Library for QCVG (Quad Control Voltage Generator)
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The QCVG (Quad Control Voltage Generator) is a hardware and software package designed, built, and developed by Reuben Son for implementing computerized control of an analogue modular synthesizer. On the hardware side, the QCVG is comprised of an Arduino Nano microcontroller interfaced to a pair of dual-DAC chips, which provide four channels of 0-4V CV (control voltage), and four trigger outputs (for triggering envelope generators in the synthesizer). Each CV output may be patched into an oscillator to control its pitch, and the trigger outputs are to be patched into envelope generators to control the articulation of notes through a voltage-controlled amplifier (VCA). The present software for the QCVG is still under development and a small production run of the hardware is planned for the future.

The following demo was recorded using the sample sketch provided -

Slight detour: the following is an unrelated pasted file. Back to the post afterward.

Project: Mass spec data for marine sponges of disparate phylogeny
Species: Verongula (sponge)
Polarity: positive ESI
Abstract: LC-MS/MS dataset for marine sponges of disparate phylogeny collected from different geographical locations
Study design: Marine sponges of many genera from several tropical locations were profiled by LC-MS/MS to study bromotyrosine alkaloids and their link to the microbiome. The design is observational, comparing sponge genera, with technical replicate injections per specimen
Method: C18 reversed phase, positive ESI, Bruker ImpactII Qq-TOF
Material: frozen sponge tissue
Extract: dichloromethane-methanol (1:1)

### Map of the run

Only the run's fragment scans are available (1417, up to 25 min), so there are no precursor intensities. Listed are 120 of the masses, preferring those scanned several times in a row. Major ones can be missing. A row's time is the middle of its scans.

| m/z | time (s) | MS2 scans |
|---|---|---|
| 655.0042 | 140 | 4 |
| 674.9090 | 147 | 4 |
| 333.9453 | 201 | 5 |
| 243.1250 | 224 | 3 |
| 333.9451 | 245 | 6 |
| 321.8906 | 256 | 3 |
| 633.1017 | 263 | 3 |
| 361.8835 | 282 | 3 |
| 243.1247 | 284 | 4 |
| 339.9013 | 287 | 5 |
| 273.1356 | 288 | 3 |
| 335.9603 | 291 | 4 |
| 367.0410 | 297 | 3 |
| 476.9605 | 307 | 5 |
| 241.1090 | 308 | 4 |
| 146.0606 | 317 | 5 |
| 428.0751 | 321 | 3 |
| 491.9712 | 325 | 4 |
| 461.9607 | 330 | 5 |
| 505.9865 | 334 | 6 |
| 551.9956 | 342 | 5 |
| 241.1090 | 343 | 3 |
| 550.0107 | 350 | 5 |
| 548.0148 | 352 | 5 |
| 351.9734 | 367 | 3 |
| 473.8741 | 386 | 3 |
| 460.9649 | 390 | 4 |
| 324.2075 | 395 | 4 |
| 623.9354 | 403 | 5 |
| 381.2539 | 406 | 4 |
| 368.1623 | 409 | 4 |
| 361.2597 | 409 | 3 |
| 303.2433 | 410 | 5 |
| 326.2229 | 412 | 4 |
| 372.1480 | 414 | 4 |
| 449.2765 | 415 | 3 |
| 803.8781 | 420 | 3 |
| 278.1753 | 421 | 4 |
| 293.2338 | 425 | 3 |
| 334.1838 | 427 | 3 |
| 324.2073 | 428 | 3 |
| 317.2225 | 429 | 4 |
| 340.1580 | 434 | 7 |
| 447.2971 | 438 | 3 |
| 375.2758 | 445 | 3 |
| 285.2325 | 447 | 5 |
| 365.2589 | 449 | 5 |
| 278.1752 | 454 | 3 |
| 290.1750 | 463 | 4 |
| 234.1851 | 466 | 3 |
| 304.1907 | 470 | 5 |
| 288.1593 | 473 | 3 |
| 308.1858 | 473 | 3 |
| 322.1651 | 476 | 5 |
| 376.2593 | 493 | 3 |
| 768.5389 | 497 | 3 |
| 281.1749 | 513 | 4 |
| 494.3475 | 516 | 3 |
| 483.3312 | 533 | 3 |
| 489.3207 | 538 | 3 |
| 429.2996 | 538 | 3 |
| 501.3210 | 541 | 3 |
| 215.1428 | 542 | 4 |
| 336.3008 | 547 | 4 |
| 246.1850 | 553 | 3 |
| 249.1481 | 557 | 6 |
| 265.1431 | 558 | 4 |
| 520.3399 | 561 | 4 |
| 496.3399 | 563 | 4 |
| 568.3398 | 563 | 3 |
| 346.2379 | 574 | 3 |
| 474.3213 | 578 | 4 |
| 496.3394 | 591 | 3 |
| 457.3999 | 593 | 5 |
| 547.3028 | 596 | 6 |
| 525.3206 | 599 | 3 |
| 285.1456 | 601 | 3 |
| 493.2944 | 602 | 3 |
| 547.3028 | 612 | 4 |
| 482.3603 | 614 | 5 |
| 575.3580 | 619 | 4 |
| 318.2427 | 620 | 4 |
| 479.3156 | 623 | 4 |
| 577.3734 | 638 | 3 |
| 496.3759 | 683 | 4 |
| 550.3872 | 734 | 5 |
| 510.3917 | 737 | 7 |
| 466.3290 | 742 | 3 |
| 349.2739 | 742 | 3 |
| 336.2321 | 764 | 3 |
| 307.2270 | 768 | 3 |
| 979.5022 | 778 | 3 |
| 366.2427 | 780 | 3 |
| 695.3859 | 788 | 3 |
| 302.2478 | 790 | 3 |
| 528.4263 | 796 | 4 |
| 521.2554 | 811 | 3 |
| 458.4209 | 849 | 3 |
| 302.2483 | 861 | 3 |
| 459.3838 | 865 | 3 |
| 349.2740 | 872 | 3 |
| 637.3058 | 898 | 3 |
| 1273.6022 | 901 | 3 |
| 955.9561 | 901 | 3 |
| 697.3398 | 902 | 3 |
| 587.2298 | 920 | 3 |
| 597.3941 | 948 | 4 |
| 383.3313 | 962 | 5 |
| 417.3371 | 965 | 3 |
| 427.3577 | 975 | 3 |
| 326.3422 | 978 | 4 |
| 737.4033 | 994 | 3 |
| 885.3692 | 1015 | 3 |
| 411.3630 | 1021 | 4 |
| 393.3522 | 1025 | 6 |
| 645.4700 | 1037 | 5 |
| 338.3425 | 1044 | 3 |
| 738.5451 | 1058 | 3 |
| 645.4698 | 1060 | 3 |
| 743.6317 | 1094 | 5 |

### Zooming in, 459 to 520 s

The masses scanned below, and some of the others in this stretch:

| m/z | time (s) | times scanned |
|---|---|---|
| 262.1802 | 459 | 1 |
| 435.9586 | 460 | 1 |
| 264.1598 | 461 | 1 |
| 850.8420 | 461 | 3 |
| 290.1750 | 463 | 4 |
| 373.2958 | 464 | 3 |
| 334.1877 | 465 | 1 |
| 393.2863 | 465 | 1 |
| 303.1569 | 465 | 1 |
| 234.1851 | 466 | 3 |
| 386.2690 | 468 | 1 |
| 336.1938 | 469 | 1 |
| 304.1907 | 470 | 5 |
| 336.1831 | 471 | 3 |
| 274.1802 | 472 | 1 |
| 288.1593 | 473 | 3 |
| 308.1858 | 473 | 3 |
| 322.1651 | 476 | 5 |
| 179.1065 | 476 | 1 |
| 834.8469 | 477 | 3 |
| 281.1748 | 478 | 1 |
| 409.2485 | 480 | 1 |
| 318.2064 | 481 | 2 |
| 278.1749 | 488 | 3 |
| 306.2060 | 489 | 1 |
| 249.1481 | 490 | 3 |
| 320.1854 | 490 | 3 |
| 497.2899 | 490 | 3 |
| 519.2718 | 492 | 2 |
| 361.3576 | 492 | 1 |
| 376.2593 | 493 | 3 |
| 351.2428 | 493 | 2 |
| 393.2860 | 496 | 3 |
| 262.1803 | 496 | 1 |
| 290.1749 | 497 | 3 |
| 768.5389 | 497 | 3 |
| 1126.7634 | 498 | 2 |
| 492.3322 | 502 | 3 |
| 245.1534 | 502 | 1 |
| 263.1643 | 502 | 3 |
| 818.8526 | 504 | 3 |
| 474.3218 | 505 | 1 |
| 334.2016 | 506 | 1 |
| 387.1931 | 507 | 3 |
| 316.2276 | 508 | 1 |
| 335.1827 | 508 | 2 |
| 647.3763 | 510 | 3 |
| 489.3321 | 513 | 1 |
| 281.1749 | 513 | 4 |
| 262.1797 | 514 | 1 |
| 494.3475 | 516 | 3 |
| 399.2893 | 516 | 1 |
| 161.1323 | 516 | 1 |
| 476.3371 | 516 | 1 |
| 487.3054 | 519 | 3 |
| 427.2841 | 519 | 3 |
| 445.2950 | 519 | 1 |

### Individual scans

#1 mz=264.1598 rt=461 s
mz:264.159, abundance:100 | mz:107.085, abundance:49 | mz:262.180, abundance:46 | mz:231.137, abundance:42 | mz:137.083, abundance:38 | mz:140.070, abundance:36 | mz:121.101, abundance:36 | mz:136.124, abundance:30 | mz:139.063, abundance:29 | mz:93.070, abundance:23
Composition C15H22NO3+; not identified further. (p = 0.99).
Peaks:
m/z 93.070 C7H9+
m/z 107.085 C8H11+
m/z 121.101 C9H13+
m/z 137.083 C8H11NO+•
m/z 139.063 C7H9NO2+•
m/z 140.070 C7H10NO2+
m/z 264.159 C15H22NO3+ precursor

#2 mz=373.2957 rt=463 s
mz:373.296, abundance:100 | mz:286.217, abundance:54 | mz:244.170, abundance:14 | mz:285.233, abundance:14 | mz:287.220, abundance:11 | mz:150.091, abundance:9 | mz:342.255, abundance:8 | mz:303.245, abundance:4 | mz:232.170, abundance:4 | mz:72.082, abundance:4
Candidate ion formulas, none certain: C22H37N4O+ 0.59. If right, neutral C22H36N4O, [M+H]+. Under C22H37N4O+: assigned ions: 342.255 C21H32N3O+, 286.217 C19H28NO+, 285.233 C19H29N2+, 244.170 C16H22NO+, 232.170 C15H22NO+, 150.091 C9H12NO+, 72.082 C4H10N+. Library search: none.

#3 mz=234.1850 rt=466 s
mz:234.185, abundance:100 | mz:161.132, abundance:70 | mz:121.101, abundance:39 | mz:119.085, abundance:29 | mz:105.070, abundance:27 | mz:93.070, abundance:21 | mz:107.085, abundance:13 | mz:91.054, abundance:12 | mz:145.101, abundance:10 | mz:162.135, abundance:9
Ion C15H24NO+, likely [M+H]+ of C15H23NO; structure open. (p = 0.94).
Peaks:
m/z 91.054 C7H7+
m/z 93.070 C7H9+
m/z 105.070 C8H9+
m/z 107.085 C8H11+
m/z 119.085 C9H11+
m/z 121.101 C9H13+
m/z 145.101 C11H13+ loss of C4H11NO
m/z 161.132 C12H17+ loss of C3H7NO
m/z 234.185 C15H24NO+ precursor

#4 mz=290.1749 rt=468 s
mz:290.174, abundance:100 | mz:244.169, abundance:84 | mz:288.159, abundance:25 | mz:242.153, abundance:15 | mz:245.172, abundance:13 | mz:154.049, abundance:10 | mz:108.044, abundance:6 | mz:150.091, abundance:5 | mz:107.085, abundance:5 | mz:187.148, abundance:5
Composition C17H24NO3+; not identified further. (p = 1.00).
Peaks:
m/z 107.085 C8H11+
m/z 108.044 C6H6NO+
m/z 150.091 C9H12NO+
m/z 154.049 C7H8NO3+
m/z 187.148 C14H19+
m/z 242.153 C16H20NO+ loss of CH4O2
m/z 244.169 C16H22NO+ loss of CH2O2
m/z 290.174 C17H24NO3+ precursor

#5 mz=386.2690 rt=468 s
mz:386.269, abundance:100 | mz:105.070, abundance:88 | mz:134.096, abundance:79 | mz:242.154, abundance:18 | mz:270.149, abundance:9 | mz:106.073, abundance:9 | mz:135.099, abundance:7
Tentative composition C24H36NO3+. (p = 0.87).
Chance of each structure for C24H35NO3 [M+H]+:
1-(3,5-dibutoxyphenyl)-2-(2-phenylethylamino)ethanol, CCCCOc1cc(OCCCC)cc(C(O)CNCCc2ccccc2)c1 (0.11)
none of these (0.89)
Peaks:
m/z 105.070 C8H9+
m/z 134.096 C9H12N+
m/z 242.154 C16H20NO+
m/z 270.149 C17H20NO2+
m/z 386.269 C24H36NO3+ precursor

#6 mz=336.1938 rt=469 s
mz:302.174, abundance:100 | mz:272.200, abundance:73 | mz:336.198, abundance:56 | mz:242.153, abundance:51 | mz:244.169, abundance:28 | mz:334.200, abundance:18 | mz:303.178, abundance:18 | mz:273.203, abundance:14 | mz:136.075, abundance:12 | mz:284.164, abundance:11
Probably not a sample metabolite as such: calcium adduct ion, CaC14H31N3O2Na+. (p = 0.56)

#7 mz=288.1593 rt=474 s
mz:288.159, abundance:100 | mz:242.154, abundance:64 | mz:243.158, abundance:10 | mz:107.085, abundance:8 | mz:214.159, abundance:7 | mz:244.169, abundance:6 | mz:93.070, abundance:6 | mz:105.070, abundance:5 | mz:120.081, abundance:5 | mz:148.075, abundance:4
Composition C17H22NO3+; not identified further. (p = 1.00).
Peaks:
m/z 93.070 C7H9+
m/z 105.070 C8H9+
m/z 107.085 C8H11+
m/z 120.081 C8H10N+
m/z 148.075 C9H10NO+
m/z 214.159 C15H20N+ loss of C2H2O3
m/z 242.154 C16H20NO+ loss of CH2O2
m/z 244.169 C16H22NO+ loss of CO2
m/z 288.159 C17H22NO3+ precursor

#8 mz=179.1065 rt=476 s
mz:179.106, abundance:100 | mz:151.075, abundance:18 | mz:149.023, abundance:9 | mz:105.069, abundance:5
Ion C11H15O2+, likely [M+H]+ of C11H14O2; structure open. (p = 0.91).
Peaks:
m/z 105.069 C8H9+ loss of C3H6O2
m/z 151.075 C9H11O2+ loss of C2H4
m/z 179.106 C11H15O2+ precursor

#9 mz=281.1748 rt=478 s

First developed in the 1960s, modular synthesizers have revolutionized electronic music production, marking a radical shift from the tape music that came before. However, modular synthesis in the analogue domain remains expensive (due to the requirement of many dedicated modules) and clumsy to program (management of multiple voices and polyphony are difficult). The development of the QCVG (Quad Control Voltage Generator) was motivated by the desire for implementing simple compositional rules to generate the rhythmic and tonal structure of music within the modular synthesis environment. Usage of the QCVG allows the algorithmic control of music to be implemented digitally, but leaves the control of timbre and other musical details to be shaped in realtime via direct interaction with the rest of the modular synthesizer (i.e. via control of envelope generators, filters, intermodulation). The GROOVE system designed by Max Matthews at Bell labs in the early 1970s provides an interesting historical precedent to this scheme, in coupling analogue sound design with computer control. The GROOVE system was famously used by Laurie Spiegel in her album, 'The Expanding Universe'.